By Charlotte Weber,
Fisheries face many problems today, from overfishing and overcapacity to the extinction of key species and an overall degradation of the marine environment. So in order to improve the overall situation, making things better for the fish, the oceans and the people working in fisheries, we need to become more sustainable in our resource use. But what makes sustainability sustainable?
There are several ways on how to describe and display sustainability (link). They all have one thing in common. The inclusion of three main factors: Environment, Society and Economy (Figure 1). In fisheries, science has mainly focused on the ‘fish-side’ and the economic aspects. Which is understandable, because we only know how much to fish if we know how many fish are out there. And one can only go out to fish if there is some money to be made, to pay for fuel and boats in return. Out of simplicity, the technicalities are also often looked at first. Maybe less boats, or maybe different gear can help to solve some of today’s problems. However, these approaches haven’t lead to any desired outcomes and severe issues remain as listed in the EU Green Paper (link). Unsurprisingly, sustainability couldn’t be obtained by considering only two out of the three components, namely the environment and the economy. Now, in order to reach sustainability, a sound management plan needs to be in place that takes all the aspects of the fishery (from social, to biological to economic) into account (link). This ideal management plan will then provide well-being for humans and allow for sustainable resource use at the same time.
So I believe it is about time that we manage humans, not fish! Yet grasping the role of ‘society’ in the fishery system is a different story. Fishery science has only started within the last couple of years to regard people as a part of sustainable fisheries. Additionally, it is not that easy to identify how to really take society into consideration, in the sense that ‘social factors’ leave a lot of room for interpretation. And how do we actually ‘measure’ things concerning human well-being? So what is truly social and which of these social aspects are then in return relevant for fisheries considerations and will help to reach sustainability?
And this is where I come in! I am part of an EU-funded Marie Skłodowska-Curie European Training Network working with social science aspects of fisheries. In my current work, I am trying to establish a framework for exactly these social factors relevant for fisheries. This framework will help to grasp the yet so vague ‘social factors’. It will include a description and precise definition of each social factor and why and how it is relevant to fisheries.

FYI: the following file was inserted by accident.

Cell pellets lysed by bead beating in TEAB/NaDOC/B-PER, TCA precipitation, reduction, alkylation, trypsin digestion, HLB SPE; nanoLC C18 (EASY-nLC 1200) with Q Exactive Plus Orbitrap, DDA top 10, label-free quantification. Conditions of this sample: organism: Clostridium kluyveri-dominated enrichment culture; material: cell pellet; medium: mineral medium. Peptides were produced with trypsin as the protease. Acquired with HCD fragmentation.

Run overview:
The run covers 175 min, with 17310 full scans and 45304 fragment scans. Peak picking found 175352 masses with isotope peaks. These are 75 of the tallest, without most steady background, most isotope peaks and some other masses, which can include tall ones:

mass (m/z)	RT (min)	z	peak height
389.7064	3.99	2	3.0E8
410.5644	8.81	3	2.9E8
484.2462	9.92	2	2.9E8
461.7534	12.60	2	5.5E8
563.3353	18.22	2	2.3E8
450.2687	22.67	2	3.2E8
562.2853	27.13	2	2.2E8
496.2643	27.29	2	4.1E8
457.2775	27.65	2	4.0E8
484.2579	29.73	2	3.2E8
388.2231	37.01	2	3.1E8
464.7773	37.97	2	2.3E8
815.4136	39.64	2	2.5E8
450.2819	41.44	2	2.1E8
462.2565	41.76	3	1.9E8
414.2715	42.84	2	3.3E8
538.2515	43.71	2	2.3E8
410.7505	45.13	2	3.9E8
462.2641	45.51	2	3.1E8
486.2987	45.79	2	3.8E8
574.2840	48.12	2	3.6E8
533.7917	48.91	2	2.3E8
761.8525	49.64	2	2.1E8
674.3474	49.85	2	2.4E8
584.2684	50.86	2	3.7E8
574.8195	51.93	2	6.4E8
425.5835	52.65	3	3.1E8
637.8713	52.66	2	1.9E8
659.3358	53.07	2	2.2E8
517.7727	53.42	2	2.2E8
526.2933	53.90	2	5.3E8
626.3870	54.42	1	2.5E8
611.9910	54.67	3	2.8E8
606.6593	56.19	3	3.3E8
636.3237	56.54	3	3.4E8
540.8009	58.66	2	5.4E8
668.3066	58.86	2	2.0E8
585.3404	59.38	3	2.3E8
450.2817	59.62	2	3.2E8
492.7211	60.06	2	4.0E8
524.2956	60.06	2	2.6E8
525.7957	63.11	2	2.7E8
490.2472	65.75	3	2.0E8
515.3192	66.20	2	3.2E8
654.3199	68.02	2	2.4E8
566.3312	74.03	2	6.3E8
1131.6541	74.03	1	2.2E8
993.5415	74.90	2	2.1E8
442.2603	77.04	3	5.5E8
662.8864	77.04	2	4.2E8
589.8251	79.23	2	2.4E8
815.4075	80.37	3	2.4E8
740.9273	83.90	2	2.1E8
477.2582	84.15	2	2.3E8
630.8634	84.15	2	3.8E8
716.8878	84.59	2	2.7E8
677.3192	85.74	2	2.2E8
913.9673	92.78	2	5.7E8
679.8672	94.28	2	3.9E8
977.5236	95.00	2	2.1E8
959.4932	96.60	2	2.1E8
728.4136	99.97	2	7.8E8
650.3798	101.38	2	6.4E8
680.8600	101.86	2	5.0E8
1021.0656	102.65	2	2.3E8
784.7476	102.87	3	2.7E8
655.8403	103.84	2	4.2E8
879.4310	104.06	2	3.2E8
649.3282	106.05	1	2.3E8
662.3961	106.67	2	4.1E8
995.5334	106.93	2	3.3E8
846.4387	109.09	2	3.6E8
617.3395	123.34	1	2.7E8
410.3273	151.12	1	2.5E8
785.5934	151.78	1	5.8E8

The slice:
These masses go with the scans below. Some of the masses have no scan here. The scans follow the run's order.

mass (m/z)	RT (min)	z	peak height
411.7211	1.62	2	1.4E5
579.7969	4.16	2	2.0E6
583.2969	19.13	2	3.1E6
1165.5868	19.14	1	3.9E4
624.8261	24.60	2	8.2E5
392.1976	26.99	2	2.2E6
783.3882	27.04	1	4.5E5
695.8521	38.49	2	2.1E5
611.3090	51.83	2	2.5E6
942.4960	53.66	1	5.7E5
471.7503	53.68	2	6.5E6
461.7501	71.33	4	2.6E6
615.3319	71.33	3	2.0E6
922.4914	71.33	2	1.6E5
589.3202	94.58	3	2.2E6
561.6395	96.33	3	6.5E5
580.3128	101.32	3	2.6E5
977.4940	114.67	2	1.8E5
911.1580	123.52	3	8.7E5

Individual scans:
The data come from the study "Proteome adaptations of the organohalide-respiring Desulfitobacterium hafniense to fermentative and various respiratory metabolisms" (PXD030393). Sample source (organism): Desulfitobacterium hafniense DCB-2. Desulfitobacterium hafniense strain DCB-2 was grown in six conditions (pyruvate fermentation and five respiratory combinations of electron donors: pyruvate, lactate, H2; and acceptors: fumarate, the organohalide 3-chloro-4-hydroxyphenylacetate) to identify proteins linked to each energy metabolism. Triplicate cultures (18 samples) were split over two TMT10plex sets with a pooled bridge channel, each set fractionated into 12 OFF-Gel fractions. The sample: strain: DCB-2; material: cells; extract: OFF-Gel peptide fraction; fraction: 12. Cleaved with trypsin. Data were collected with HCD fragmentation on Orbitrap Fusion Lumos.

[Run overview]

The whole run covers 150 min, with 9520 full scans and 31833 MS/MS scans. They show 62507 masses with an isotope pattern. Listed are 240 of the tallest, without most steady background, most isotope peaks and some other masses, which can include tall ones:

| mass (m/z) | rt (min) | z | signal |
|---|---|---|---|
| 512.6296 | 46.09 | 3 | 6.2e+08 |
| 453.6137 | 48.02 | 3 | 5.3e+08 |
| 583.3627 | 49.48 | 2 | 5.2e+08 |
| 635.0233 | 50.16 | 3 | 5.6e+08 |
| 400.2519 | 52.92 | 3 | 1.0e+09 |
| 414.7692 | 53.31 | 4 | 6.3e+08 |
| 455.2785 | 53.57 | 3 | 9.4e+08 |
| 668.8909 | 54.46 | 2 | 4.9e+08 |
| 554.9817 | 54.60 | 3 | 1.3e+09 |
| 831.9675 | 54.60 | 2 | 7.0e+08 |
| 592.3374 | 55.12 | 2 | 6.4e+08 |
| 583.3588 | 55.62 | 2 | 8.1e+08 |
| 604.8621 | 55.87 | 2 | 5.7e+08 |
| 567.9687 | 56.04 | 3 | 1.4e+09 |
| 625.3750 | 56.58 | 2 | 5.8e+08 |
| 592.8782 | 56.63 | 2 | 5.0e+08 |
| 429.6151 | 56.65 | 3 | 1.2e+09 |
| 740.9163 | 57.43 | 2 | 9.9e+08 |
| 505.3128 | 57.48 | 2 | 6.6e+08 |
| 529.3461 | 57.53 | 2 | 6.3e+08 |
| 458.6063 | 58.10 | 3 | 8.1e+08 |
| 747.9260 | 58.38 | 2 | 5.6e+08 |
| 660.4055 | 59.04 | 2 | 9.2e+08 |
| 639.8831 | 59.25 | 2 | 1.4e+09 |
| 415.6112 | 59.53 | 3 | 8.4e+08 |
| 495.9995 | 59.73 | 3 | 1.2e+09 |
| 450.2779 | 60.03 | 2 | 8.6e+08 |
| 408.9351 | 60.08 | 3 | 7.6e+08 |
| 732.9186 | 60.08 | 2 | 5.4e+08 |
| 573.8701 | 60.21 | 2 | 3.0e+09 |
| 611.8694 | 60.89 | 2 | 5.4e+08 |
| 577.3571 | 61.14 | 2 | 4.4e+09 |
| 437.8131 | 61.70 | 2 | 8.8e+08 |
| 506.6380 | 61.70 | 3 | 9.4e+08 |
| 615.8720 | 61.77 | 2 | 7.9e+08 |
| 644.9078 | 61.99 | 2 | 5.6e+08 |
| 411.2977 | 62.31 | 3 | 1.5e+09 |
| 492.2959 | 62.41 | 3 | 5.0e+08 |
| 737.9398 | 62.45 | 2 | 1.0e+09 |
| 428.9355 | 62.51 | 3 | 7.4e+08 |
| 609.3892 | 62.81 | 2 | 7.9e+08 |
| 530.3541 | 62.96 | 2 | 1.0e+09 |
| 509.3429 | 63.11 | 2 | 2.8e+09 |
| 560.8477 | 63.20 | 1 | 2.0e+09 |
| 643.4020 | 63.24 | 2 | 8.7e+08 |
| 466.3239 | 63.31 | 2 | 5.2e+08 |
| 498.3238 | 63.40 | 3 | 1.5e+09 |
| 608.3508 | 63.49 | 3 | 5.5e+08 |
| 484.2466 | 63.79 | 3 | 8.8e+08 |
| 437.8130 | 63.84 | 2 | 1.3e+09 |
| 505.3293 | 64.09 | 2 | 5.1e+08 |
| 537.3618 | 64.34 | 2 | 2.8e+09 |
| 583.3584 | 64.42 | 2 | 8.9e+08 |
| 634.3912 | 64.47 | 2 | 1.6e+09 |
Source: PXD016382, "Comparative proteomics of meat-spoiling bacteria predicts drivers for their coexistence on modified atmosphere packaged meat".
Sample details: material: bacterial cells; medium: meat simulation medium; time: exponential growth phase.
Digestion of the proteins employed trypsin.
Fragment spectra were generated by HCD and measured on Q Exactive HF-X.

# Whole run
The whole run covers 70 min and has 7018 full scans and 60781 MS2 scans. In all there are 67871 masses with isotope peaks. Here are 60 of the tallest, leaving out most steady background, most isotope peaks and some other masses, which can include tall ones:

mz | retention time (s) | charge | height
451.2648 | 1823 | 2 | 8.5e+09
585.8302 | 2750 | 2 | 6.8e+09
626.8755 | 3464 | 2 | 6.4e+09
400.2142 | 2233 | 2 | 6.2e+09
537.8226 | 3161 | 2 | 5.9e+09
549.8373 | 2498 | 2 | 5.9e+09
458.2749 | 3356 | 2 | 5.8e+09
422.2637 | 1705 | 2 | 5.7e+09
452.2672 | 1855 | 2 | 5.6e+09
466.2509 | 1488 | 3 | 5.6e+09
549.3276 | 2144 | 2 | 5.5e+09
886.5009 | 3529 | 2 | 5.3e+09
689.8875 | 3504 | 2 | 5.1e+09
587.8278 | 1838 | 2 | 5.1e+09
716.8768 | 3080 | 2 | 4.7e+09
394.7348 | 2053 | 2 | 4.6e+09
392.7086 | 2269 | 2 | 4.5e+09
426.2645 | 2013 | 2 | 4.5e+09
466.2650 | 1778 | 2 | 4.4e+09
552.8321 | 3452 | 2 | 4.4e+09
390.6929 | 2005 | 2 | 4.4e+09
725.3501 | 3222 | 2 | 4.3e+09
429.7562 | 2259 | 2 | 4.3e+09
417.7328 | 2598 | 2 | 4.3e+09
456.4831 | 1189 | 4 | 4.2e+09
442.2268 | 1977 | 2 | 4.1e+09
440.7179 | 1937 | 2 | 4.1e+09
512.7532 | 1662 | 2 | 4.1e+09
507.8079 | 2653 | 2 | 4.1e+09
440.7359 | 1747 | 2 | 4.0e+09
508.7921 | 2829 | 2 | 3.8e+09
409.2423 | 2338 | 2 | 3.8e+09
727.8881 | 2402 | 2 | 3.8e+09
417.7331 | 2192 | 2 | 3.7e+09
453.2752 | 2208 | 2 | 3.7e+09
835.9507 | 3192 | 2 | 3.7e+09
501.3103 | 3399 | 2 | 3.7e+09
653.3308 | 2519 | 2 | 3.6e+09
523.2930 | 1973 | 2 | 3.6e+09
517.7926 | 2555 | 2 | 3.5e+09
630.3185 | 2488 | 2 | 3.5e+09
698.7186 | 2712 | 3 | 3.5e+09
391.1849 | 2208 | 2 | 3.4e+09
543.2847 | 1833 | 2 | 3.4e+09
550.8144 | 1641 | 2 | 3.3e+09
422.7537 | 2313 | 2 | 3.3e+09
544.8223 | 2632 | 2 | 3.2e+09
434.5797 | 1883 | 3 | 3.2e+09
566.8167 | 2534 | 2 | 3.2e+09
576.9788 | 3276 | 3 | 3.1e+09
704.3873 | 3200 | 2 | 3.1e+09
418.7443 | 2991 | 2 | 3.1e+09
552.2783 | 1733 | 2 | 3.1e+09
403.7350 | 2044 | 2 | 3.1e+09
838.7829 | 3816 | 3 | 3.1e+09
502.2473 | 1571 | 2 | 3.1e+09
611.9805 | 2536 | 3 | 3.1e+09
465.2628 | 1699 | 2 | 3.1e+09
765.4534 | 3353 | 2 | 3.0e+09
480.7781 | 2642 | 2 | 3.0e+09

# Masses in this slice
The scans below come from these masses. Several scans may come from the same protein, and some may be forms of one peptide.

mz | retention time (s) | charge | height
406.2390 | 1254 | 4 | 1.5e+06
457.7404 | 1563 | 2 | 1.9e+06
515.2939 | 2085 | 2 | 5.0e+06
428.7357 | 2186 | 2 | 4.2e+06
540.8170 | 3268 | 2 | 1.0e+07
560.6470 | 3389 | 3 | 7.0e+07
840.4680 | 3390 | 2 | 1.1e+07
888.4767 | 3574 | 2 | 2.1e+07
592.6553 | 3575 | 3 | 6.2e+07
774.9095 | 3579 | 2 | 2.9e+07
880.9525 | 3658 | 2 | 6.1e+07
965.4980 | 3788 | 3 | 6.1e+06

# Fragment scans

In order to ‘bake’ a management plan, we need to be sure on how much of which ingredients to mix together in order to get a tasty result everyone wants to have a bite of.
Definitions are vital to precise work. Not only in science, but even in everyday life. For us to understand and work with almost everything in our world, we need to define it. How would you bake a cake if someone hadn’t gone out and defined how much a milliliter and a gram was? The same goes for management plans. In order to ‘bake’ a management plan, we need to be sure on how much of which ingredients to mix together in order to get a tasty result everyone wants to have a bite of.
So now let’s say we developed our ‘recipe’ with all the necessary ingredients, defined all the social aspects needed. How do we know that what we came up with will be any good? If it’s just a cake, we can bake it and try. But if we are talking about a management plan, this will take a huge effort, money, time and resources to put it into place. So you want to be really, really sure about it, before implementing it.
If we stick to the ‘cake’ analogy for now, imagine you found your cake recipe on the internet: To check the quality of the recipe you might find comments by other users or simply a picture of the cake. This may help you to see if it looks like what you imagined it, and to decide whether or not to bake the cake or otherwise to choose a different recipe.
Scientist do something similar to check their “management plan recipes”. They use models and simulations (Figure 2). These are programs that can help us to simulate the real world. A researcher will tell the program all the ‘ingredients’ for that newly developed management plan and the program will bake this cake for you. In other words, you will get a picture of the outcomes, the results, and the consequences of your management. It might not be a 100% true what this program will predict and show, because after all it is always only an imitation of the real world. Yet in this way researchers have the possibility to explore their ideas, “ingredients” and outcomes of their management plans. Maybe it wasn’t the right ingredient, so just change it in the program and see if this makes it any better. We don’t have much to lose because it’s just a simulation, not the real world. And I believe you will agree that it is better to go for ‘trial and error’ in a computer world than the in the real one.
In my research I will take the ingredients that I will establish – the relevant social factors to fisheries – and will give them a good bake, mixed together with the biological and economic factors already available. This simulation will hopefully help me to come up with a tasty cake, so that the people, the fishermen, the communities and all other stakeholders will want to have a great bite out of it.